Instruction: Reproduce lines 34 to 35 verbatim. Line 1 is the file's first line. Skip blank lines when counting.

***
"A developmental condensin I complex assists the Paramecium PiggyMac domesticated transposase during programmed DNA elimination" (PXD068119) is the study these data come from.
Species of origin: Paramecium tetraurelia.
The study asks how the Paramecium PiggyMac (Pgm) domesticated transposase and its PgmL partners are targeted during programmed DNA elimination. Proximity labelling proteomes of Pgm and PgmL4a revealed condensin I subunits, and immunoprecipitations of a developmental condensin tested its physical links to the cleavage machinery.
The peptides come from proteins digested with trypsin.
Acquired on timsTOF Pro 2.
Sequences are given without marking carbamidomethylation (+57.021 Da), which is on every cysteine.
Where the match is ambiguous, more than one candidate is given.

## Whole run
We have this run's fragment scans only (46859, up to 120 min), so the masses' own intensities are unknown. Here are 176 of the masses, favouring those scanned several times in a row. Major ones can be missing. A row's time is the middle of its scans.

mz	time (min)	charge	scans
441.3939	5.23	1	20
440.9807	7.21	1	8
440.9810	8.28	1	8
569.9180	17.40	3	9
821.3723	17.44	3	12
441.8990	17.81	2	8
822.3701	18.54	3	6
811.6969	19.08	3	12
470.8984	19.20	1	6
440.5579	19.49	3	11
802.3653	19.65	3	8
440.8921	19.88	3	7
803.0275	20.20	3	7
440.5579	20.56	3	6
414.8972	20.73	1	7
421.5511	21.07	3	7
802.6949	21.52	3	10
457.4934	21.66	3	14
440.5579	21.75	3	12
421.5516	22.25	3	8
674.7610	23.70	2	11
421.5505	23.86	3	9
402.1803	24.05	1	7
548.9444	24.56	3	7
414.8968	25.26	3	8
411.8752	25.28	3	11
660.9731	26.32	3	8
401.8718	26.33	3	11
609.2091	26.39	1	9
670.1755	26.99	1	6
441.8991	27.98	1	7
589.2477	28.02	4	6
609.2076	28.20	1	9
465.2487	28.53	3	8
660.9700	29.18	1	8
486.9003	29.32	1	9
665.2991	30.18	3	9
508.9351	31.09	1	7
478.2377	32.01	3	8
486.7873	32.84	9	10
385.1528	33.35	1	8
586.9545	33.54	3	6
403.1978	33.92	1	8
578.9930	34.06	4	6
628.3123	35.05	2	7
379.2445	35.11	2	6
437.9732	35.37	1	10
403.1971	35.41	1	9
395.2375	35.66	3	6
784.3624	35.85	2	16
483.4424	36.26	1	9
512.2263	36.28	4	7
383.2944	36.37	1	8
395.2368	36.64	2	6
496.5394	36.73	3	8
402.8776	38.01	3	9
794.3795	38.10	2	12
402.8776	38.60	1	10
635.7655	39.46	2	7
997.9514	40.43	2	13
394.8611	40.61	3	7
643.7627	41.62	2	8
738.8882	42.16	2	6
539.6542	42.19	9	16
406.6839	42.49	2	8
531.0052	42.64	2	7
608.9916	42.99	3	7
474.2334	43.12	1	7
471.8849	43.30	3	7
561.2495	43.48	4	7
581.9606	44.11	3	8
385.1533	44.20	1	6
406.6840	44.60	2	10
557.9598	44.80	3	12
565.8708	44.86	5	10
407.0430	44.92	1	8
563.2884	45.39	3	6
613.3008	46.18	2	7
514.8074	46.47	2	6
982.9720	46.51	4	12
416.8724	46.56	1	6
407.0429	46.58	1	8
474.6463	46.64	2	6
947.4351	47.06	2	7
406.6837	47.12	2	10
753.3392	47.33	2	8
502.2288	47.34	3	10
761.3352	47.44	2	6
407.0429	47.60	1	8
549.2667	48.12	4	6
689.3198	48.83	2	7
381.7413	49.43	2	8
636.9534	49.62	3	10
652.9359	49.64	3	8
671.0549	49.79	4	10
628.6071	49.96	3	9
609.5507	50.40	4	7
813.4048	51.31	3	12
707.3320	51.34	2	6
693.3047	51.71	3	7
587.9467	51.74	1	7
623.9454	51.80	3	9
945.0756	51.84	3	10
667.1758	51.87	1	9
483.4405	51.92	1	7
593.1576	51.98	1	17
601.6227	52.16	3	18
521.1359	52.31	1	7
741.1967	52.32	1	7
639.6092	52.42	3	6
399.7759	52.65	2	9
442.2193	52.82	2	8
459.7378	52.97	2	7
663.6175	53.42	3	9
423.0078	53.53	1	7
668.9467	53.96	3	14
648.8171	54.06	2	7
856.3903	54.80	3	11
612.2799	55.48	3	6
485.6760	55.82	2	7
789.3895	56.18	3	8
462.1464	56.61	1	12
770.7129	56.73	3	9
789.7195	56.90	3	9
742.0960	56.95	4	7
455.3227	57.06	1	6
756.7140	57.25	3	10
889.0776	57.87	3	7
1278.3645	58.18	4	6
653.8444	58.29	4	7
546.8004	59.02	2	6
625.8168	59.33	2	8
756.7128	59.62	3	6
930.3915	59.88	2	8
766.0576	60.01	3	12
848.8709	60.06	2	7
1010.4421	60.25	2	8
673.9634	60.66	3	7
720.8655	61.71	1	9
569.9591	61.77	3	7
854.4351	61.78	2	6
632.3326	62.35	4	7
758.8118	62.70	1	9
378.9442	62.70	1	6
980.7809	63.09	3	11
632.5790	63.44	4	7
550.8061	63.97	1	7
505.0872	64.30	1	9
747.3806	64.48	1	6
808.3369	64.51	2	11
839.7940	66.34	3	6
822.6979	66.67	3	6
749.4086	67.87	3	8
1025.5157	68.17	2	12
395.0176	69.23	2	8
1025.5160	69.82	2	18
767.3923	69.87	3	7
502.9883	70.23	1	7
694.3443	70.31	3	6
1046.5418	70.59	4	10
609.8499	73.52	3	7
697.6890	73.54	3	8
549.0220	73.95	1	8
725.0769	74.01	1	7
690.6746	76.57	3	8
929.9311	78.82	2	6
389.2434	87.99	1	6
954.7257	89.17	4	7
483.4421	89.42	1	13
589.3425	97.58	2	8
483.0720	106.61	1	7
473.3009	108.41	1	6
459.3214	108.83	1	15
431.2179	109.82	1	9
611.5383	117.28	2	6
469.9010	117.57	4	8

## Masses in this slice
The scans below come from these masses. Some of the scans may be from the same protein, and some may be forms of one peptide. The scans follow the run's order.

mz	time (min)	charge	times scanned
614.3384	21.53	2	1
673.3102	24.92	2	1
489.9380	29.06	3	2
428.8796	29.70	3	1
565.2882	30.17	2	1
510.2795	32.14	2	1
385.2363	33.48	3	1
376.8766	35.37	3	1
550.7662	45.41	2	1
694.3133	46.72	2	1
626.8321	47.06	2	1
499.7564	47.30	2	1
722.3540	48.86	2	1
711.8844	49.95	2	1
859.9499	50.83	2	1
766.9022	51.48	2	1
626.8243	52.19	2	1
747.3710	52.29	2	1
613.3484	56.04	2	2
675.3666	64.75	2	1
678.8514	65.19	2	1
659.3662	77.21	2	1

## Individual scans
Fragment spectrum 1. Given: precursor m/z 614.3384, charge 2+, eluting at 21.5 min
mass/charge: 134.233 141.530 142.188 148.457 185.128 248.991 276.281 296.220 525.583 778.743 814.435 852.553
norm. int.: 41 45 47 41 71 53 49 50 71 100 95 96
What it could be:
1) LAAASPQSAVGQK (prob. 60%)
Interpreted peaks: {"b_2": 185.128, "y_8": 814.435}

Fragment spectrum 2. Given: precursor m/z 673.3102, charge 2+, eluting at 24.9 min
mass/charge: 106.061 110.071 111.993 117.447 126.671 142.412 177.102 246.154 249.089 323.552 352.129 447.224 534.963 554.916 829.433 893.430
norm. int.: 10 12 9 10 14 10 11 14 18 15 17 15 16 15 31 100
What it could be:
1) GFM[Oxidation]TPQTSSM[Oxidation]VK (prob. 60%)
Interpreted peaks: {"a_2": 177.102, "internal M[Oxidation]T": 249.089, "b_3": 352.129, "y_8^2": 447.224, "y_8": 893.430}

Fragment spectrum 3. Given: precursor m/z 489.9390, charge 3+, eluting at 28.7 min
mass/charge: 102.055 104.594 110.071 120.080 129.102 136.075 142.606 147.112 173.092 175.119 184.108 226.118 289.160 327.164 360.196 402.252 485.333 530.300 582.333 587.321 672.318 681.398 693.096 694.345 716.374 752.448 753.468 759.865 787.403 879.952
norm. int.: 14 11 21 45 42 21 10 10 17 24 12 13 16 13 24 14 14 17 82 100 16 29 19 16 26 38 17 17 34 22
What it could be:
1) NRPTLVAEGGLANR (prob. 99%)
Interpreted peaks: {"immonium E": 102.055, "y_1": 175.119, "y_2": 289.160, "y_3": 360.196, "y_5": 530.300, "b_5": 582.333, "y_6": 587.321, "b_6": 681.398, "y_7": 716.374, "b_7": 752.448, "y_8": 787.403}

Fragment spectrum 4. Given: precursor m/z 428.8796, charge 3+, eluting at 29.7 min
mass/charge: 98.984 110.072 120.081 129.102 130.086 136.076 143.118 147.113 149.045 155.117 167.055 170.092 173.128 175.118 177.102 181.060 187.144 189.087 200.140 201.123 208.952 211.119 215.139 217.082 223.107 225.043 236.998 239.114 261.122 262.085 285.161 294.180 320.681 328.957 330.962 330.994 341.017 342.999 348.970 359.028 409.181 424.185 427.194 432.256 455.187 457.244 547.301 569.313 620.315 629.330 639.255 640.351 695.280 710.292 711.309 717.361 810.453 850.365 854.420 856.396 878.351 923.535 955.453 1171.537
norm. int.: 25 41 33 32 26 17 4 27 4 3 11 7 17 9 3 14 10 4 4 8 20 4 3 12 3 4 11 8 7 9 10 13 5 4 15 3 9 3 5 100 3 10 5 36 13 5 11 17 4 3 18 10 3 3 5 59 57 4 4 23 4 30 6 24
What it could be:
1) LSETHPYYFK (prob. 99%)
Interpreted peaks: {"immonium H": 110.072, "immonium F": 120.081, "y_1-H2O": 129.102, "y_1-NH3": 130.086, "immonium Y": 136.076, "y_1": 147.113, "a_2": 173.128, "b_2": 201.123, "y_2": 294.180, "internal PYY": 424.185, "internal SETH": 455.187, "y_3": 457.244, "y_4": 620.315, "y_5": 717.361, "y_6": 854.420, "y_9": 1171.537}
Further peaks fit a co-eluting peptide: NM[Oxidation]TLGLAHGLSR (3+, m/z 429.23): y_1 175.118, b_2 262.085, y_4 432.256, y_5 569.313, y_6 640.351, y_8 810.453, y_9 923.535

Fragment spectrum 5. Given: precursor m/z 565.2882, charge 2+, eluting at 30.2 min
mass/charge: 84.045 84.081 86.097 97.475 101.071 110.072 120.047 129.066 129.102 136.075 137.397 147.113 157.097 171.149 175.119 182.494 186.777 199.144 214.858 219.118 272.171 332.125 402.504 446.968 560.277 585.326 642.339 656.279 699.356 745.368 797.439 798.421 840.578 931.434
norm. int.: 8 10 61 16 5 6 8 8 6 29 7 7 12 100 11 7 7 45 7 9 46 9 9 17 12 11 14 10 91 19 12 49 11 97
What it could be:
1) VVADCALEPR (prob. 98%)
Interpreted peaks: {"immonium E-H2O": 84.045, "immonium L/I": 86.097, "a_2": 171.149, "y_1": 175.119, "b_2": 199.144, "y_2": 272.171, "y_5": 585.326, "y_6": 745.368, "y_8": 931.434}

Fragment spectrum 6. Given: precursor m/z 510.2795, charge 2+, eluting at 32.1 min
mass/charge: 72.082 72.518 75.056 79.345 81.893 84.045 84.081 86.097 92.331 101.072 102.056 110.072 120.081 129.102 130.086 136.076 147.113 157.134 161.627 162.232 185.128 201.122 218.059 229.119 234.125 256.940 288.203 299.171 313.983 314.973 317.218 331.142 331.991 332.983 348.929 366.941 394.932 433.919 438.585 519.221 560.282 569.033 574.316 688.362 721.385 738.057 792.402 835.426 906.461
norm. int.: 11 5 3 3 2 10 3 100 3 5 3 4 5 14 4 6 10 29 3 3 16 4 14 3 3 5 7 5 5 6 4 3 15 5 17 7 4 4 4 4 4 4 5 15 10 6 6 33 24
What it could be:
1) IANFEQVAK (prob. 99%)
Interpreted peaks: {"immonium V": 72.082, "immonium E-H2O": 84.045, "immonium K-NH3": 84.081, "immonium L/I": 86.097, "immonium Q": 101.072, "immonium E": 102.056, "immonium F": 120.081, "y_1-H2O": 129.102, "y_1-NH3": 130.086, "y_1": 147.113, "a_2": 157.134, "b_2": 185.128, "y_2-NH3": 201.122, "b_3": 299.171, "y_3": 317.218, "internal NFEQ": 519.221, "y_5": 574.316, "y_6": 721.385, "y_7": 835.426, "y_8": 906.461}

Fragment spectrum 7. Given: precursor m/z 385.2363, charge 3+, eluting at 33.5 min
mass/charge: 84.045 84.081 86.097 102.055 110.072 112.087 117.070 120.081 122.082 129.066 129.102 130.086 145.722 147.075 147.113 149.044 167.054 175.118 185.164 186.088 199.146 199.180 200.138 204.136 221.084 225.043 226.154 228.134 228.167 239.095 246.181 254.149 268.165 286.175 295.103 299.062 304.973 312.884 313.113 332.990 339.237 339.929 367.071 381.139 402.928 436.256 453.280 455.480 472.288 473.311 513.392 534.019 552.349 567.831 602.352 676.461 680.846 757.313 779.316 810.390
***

548.9444	24.56	3	7
414.8968	25.26	3	8